Your credit score is important as it gives the lender an idea of your financial responsibility, and your history of paying back debt.
A score of 720 or higher generally indicates a positive financial history, while a score of 660 or below could be unfavorable. Some loan programs allow for a score as low as 620, but it is recommended that you have at least a 640 when applying. A lower credit score can mean higher interest rates and limited program options.
Mortgage lenders look for good credit scores and the absence of bad credit marks, such as:
- Defaults in payment
During the mortgage process, it’s extremely important to take caution when it comes to your credit.
Pay all of your bills on time, every time
- Even if your payments are a few days late, this can have a negative impact on your credit score.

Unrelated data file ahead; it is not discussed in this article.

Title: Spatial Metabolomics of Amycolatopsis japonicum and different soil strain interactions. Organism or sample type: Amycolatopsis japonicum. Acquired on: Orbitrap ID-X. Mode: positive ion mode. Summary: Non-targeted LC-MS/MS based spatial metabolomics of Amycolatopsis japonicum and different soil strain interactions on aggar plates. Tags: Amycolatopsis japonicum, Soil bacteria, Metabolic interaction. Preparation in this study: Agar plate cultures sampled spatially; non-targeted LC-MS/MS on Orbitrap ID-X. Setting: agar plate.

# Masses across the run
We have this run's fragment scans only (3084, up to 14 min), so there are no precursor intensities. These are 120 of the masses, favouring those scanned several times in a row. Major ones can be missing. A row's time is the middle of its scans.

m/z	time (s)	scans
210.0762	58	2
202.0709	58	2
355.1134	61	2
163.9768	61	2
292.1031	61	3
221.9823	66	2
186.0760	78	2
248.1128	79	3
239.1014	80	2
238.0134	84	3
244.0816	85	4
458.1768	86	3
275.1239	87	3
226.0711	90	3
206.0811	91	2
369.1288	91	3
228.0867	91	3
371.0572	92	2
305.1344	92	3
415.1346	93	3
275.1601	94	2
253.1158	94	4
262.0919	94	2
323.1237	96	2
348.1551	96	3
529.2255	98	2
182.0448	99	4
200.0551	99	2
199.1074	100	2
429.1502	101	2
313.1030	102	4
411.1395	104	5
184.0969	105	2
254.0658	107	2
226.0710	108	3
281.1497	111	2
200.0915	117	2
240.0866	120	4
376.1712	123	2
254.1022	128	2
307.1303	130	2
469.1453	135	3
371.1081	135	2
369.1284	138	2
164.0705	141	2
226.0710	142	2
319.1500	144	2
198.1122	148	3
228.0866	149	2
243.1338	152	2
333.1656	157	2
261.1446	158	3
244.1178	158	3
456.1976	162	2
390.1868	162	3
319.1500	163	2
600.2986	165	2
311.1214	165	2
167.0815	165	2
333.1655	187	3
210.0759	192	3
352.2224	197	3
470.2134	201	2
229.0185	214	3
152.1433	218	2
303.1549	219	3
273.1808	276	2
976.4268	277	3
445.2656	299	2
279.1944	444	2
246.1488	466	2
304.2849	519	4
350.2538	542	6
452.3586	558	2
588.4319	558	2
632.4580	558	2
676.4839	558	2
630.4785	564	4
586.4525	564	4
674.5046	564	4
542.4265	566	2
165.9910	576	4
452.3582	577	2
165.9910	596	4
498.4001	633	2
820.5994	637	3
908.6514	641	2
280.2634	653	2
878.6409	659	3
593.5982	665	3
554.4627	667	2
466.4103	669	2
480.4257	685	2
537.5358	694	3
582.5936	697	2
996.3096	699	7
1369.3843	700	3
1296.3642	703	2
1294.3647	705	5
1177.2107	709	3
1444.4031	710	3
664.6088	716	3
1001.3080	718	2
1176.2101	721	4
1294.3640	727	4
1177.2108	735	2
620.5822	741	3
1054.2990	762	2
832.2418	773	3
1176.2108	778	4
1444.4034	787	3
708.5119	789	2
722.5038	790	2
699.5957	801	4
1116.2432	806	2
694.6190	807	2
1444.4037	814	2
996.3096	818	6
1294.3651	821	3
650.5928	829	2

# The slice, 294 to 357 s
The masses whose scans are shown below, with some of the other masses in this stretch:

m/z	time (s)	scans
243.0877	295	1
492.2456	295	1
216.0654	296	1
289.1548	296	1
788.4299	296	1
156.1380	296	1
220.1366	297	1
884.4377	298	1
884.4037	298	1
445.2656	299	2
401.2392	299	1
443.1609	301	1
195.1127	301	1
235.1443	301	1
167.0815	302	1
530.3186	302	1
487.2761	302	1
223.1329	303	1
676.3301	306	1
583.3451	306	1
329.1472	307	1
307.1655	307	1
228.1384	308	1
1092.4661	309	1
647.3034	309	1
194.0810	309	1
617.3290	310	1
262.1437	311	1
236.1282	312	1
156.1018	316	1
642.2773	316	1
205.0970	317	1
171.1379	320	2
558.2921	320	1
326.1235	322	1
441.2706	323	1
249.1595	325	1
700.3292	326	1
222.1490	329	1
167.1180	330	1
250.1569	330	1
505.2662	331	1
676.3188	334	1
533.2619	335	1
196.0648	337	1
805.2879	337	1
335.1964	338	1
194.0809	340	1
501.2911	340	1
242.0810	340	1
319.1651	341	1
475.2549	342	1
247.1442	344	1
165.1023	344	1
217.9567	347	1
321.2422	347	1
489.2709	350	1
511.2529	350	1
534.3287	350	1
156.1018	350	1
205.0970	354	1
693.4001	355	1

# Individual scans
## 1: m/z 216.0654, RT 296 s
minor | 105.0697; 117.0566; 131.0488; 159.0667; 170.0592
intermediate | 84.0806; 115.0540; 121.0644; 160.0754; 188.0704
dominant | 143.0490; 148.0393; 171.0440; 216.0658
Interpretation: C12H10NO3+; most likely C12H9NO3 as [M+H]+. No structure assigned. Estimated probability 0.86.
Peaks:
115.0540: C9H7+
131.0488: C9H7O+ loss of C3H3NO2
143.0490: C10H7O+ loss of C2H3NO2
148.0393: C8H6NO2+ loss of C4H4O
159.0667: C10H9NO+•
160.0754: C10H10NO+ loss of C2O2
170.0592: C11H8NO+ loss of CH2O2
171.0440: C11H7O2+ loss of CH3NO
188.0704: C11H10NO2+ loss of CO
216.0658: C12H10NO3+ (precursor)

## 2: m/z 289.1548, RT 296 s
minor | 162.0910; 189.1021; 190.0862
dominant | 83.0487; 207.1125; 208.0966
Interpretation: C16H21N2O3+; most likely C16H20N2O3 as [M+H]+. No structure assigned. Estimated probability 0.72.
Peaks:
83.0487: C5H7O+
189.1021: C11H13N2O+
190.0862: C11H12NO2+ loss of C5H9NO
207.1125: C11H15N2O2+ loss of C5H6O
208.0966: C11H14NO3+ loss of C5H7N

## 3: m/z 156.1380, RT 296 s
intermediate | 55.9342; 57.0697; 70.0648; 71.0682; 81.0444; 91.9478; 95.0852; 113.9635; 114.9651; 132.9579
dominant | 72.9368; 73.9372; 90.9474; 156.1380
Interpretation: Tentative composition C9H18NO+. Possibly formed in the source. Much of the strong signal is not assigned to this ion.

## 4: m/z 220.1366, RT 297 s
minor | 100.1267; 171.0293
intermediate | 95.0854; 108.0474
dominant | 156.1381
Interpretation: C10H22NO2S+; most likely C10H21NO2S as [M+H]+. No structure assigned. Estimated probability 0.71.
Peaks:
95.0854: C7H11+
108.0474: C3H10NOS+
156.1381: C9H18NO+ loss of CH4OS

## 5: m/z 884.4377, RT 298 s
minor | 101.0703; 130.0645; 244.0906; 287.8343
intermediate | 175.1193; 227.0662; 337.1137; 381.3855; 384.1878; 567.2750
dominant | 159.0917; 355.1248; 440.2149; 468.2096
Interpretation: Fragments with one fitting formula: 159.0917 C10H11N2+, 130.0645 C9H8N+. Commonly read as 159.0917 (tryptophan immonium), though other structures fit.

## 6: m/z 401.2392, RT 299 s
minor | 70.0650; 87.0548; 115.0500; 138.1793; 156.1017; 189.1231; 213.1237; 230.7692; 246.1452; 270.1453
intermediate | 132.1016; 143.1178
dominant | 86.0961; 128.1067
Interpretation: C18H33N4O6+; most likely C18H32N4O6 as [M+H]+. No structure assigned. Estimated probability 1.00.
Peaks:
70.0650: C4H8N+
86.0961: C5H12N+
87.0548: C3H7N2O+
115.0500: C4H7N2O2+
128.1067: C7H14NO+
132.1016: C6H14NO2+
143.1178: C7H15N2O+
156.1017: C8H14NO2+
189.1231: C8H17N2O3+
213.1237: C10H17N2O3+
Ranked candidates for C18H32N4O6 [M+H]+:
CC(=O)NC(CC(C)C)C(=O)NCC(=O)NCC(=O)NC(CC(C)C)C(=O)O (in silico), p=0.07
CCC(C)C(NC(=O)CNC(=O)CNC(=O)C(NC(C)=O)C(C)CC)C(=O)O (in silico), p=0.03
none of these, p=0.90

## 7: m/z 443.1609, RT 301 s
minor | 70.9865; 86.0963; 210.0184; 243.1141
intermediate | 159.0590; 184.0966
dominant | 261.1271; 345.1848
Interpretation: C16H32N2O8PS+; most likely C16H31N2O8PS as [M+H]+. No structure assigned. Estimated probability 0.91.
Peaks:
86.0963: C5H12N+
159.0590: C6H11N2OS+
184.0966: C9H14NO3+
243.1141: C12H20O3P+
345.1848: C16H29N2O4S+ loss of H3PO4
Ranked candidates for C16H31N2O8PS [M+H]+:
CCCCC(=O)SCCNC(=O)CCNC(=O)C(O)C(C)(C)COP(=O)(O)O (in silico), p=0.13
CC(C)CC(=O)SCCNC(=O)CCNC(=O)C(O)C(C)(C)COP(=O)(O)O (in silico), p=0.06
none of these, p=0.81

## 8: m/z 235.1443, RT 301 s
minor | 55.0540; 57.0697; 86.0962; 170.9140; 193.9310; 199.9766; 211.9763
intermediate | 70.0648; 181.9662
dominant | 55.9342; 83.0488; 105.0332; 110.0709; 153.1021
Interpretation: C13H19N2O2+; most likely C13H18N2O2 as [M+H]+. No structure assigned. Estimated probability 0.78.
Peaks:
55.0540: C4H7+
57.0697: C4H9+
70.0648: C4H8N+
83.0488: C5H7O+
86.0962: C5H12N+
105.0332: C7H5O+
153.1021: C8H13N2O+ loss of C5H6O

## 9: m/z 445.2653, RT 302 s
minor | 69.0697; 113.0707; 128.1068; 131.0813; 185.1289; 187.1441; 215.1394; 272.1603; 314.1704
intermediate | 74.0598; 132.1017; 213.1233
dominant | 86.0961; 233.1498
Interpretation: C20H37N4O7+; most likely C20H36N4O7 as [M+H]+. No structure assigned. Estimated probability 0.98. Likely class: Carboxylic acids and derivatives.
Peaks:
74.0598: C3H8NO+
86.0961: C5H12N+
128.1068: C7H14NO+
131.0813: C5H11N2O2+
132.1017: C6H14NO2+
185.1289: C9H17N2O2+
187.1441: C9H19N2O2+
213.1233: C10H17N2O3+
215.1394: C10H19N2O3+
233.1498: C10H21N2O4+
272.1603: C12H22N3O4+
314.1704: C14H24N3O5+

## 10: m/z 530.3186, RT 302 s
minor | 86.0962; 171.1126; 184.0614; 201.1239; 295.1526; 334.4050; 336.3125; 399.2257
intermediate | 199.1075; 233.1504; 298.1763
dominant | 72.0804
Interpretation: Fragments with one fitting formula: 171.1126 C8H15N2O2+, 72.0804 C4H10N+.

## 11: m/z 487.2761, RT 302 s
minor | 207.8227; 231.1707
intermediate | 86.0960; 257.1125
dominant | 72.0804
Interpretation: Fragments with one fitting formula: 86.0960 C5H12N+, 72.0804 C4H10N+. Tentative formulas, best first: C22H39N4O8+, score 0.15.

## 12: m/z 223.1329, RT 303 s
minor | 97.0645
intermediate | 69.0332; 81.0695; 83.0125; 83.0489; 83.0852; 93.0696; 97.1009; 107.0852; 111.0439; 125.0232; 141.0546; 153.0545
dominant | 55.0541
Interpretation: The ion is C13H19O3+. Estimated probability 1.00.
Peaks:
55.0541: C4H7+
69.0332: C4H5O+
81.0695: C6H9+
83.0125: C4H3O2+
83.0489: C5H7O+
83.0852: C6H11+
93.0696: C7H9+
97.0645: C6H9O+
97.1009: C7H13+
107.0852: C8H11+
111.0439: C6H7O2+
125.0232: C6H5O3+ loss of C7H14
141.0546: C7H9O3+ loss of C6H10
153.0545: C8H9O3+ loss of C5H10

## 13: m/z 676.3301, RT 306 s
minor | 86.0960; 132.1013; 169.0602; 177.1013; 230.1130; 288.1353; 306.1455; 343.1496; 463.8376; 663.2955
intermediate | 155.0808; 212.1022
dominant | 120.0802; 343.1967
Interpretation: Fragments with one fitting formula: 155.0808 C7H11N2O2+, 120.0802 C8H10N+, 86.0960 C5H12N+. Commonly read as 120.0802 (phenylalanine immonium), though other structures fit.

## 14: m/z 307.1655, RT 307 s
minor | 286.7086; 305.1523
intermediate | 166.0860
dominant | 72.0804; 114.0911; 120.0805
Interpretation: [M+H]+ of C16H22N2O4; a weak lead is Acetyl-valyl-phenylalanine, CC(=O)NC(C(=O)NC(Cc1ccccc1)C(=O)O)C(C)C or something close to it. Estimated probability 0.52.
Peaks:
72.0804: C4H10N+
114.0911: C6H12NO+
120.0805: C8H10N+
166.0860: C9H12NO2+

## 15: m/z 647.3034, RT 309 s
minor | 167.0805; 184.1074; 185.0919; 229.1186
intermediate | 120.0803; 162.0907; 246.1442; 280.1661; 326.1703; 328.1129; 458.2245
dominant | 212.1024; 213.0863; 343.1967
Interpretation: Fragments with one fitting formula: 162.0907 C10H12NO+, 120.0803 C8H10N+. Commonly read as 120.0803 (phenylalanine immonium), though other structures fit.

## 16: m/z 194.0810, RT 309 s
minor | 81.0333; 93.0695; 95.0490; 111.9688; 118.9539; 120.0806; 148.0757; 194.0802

- Keep your credit card balances low.
- If credit card balances every month are greater than 30% of your limits, your score is suffering.
Get current and stay current if you have missed payments
- The longer you pay on time, the more your score will increase
Check your credit report for any errors
- Errors include wrong information in name, address, social security number and employer, information from an ex-spouse, incorrect payment status, wrong notations for closed accounts, problems because of identity theft and more than one delinquent date on an account.
Things to Avoid:
Don’t close unused credit cards
- Shortening your credit history will lower your credit score. Lenders look at the history of the credit and past payment history to determine your future performance.
Don’t overextend yourself
- High, outstanding debt will affect your credit score and debt-to-income ratio. Keep balances under 50%; under 30% being very beneficial.
Don’t apply for new credit before your mortgage closes
- The lender checks your credit report right before closing. Opening new credit could increase your debt-to-income ratio disqualifying you for a mortgage.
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